The apartments are owned by the Jewish Federation of Northern New Jersey, according to Judy Blake, the president of its board. She noted that in the early 1970s under the leadership of Gerrard Berman, the federation felt that creating such a facility was “a necessity.”

“It was started for Jewish seniors in Paterson,” she said. Because her children were attending Yavneh Academy, then across the street, “we watched it go up.

“How nice to have seniors and young kids together,” Blake continued. “They used to interact. The kids would go over and do different activities.

“It’s a wonderful facility – a gem,” she said, noting that she knew some of the “charter members… and they loved it. It’s like a wonderful oasis for seniors in the middle of Paterson.

“I would come in the summer and see them out on stone benches around the porch, with some men playing cards or reading and some women chatting. It was delightful.”

The 24-member board, she said, is made up of “very active people from federation,” about 18 of whom attend the monthly board meetings. Among the members is Sari Gross, who heads the federation’s Mitzvah Day.

“She helps people who need assistance in different ways,” Blake said, pointing out that among other things, Gross obtains Chanukah gifts for residents. Alan Weitzman, “an architect who is so helpful in keeping the building in working condition,” also is active.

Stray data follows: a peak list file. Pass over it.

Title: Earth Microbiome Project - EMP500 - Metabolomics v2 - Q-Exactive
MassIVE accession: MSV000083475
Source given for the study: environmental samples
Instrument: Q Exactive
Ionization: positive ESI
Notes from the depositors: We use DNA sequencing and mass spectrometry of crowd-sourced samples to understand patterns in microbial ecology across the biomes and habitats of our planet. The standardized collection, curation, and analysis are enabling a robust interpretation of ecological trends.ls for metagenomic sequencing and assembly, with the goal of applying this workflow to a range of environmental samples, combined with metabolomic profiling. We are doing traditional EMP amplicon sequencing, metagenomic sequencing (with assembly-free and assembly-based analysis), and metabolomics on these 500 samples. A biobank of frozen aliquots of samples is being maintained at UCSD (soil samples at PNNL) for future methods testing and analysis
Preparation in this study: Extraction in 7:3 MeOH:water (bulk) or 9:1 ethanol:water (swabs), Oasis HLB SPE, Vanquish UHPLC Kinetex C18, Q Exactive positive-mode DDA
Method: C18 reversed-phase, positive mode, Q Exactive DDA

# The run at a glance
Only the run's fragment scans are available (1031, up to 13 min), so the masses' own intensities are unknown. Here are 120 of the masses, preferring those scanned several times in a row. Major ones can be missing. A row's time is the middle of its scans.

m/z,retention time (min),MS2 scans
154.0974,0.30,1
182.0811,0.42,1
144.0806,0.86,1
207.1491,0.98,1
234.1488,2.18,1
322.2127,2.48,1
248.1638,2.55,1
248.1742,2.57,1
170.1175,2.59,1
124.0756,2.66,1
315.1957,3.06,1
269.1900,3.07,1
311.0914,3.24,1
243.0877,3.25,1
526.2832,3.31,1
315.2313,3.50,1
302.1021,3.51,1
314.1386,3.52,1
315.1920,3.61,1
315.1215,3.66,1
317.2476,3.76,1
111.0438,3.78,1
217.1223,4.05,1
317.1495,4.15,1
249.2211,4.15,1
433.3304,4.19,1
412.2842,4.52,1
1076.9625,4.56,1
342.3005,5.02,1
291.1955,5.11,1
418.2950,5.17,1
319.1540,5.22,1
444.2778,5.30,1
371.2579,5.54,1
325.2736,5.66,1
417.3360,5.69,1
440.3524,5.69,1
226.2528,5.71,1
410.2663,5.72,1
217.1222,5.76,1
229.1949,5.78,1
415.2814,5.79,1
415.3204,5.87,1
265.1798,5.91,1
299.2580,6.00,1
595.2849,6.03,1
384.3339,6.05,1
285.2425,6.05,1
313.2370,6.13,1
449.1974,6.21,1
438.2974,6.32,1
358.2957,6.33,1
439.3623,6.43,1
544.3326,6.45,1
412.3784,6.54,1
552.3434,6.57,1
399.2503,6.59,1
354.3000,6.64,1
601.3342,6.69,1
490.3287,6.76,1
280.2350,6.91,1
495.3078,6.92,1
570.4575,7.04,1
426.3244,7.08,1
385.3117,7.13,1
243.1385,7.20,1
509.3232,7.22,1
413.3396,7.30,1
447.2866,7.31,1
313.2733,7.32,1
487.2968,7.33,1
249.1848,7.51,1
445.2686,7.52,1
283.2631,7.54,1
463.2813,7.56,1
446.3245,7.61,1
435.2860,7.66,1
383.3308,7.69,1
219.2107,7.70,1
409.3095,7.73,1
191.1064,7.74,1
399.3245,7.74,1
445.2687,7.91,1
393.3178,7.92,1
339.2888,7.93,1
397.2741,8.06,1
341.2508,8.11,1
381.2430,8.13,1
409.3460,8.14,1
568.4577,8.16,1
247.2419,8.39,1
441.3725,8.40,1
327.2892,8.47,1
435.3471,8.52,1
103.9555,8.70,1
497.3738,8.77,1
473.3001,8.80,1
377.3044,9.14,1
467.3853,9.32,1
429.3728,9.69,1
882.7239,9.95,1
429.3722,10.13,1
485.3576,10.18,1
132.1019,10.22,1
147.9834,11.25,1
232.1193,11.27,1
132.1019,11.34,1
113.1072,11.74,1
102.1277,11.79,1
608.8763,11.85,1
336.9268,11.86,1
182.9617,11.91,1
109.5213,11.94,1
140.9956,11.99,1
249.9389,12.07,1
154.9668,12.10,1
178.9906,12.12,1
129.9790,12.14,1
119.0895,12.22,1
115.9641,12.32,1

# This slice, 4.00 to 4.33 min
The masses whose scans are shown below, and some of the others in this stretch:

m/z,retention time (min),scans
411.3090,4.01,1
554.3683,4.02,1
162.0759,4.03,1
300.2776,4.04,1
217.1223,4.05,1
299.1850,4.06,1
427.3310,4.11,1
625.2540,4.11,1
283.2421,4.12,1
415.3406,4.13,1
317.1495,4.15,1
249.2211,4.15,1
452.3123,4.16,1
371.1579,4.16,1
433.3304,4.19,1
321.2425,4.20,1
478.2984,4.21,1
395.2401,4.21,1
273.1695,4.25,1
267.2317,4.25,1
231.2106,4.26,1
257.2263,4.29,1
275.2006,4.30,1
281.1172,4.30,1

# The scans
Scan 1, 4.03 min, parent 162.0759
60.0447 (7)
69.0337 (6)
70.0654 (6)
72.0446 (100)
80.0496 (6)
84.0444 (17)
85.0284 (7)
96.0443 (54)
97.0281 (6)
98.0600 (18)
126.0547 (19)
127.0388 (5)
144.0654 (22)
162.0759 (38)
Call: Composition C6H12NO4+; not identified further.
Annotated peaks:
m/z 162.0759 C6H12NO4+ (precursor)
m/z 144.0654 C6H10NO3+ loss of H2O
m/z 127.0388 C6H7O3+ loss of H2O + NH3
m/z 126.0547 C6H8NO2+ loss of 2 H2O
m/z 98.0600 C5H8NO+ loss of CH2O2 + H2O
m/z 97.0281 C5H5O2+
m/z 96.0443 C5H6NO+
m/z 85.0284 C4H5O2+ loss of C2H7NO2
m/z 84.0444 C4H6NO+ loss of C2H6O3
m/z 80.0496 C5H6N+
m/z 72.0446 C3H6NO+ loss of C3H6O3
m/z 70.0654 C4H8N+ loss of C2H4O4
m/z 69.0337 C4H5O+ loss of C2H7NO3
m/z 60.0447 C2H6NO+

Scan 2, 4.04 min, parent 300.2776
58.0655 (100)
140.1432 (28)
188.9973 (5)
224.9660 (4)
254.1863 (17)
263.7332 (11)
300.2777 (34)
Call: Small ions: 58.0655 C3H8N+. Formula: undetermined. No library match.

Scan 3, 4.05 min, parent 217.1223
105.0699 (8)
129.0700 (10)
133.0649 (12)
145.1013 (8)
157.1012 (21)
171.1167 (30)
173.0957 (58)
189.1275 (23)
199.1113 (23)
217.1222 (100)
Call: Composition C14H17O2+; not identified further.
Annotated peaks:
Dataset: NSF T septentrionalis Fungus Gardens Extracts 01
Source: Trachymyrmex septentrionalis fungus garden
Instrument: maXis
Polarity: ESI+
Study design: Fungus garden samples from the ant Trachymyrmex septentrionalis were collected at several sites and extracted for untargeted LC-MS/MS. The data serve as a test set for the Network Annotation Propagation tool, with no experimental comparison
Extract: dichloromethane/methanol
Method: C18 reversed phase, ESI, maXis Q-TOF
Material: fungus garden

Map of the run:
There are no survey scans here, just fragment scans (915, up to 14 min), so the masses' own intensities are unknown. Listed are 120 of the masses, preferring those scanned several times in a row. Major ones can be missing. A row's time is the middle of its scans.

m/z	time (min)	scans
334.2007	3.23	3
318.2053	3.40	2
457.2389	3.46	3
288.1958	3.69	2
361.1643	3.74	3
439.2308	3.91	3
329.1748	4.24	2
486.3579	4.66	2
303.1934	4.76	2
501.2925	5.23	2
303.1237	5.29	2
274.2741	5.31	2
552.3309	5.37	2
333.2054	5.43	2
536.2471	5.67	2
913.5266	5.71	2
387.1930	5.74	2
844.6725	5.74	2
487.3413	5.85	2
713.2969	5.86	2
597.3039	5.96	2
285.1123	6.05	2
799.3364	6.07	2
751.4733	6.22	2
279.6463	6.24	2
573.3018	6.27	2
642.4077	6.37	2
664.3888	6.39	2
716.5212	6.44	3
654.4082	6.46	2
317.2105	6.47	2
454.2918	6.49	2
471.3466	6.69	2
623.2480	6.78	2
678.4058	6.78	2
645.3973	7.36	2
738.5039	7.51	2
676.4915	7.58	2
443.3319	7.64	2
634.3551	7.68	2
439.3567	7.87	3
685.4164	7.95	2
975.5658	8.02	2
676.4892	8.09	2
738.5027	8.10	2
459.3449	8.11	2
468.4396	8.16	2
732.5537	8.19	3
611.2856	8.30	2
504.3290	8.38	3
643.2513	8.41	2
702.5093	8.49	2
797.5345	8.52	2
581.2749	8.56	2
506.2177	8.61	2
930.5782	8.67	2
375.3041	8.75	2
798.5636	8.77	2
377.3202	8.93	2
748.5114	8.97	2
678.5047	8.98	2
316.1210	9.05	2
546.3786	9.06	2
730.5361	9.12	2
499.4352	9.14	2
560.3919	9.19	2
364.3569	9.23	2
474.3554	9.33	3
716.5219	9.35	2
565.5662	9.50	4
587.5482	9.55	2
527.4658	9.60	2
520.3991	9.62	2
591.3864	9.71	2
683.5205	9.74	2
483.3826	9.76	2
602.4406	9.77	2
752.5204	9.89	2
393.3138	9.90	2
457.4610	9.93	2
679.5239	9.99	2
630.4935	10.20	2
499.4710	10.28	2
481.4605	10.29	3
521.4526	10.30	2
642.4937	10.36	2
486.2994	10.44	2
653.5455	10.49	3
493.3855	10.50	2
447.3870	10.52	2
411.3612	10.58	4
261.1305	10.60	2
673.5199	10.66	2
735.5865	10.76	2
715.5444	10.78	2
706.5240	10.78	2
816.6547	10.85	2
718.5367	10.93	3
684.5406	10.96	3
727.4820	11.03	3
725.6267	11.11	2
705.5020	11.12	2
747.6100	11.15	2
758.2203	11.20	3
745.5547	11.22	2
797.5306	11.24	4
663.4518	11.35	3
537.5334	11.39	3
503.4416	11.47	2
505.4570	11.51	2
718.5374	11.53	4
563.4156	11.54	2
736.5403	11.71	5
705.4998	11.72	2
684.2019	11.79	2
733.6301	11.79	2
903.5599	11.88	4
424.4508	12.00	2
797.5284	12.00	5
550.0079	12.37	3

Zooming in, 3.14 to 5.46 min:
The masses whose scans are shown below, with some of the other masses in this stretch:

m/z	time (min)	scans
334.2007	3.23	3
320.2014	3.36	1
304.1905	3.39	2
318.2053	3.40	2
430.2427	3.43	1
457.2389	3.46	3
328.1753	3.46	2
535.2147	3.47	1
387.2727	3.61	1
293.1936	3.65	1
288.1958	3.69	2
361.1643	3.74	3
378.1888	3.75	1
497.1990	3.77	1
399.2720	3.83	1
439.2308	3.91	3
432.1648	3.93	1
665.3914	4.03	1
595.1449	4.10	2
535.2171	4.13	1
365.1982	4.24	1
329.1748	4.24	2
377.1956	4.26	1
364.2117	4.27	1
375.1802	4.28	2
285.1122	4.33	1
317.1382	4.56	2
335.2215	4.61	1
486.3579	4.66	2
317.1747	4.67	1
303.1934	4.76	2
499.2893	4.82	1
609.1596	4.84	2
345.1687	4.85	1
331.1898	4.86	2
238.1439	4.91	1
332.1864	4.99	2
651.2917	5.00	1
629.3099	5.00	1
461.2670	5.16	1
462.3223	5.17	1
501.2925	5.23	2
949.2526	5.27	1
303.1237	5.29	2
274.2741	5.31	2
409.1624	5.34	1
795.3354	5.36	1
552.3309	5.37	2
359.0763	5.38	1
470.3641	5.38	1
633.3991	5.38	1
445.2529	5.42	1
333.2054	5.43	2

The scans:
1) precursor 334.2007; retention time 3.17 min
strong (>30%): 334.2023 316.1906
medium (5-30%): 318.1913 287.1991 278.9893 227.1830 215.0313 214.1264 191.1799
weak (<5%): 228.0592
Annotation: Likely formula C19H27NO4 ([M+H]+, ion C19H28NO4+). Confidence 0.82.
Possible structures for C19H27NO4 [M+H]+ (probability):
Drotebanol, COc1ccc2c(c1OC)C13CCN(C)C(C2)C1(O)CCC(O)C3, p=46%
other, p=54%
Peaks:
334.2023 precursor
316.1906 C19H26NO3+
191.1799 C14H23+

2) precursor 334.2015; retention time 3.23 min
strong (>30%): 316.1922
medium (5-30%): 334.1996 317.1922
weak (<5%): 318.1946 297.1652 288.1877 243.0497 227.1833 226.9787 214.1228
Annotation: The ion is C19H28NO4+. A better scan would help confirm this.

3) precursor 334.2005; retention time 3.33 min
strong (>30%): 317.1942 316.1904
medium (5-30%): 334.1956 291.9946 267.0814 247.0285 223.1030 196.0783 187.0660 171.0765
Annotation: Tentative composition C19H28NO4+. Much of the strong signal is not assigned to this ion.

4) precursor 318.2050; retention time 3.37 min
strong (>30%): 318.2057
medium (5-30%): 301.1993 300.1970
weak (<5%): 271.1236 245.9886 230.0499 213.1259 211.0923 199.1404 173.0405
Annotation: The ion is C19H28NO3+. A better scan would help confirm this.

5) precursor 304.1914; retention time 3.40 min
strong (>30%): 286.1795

Caryn Goodman, the board secretary and a geriatric care consultant, said her profession and her volunteer work are “a perfect fit.” Her father, Larry Goodman, a past board president, also continues to be active.

“The board members are all such wonderful workers,” Blake said. “It’s been a pleasure being on the board, because they’re such good people and so good to work with. Some people have been on it for years.”

While demographics have changed, she said, the goal of the Federation Apartments remains the same – “to have seniors comfortable and secure,” with the added benefit of regular activities and a “wonderful support system.”

“I think the institution is an important piece of the Jewish communal picture in this area, and I hope people get to know it, to get a sense of what they’ve been doing,” Tow said.

“We have in Paterson a well-run, clean, efficient, well-managed building we should all be proud of,” Tow said, adding his hope that people might want to participate in some of the facility’s events.

For more information, call Sandy Eckstein at (973) 881-8141.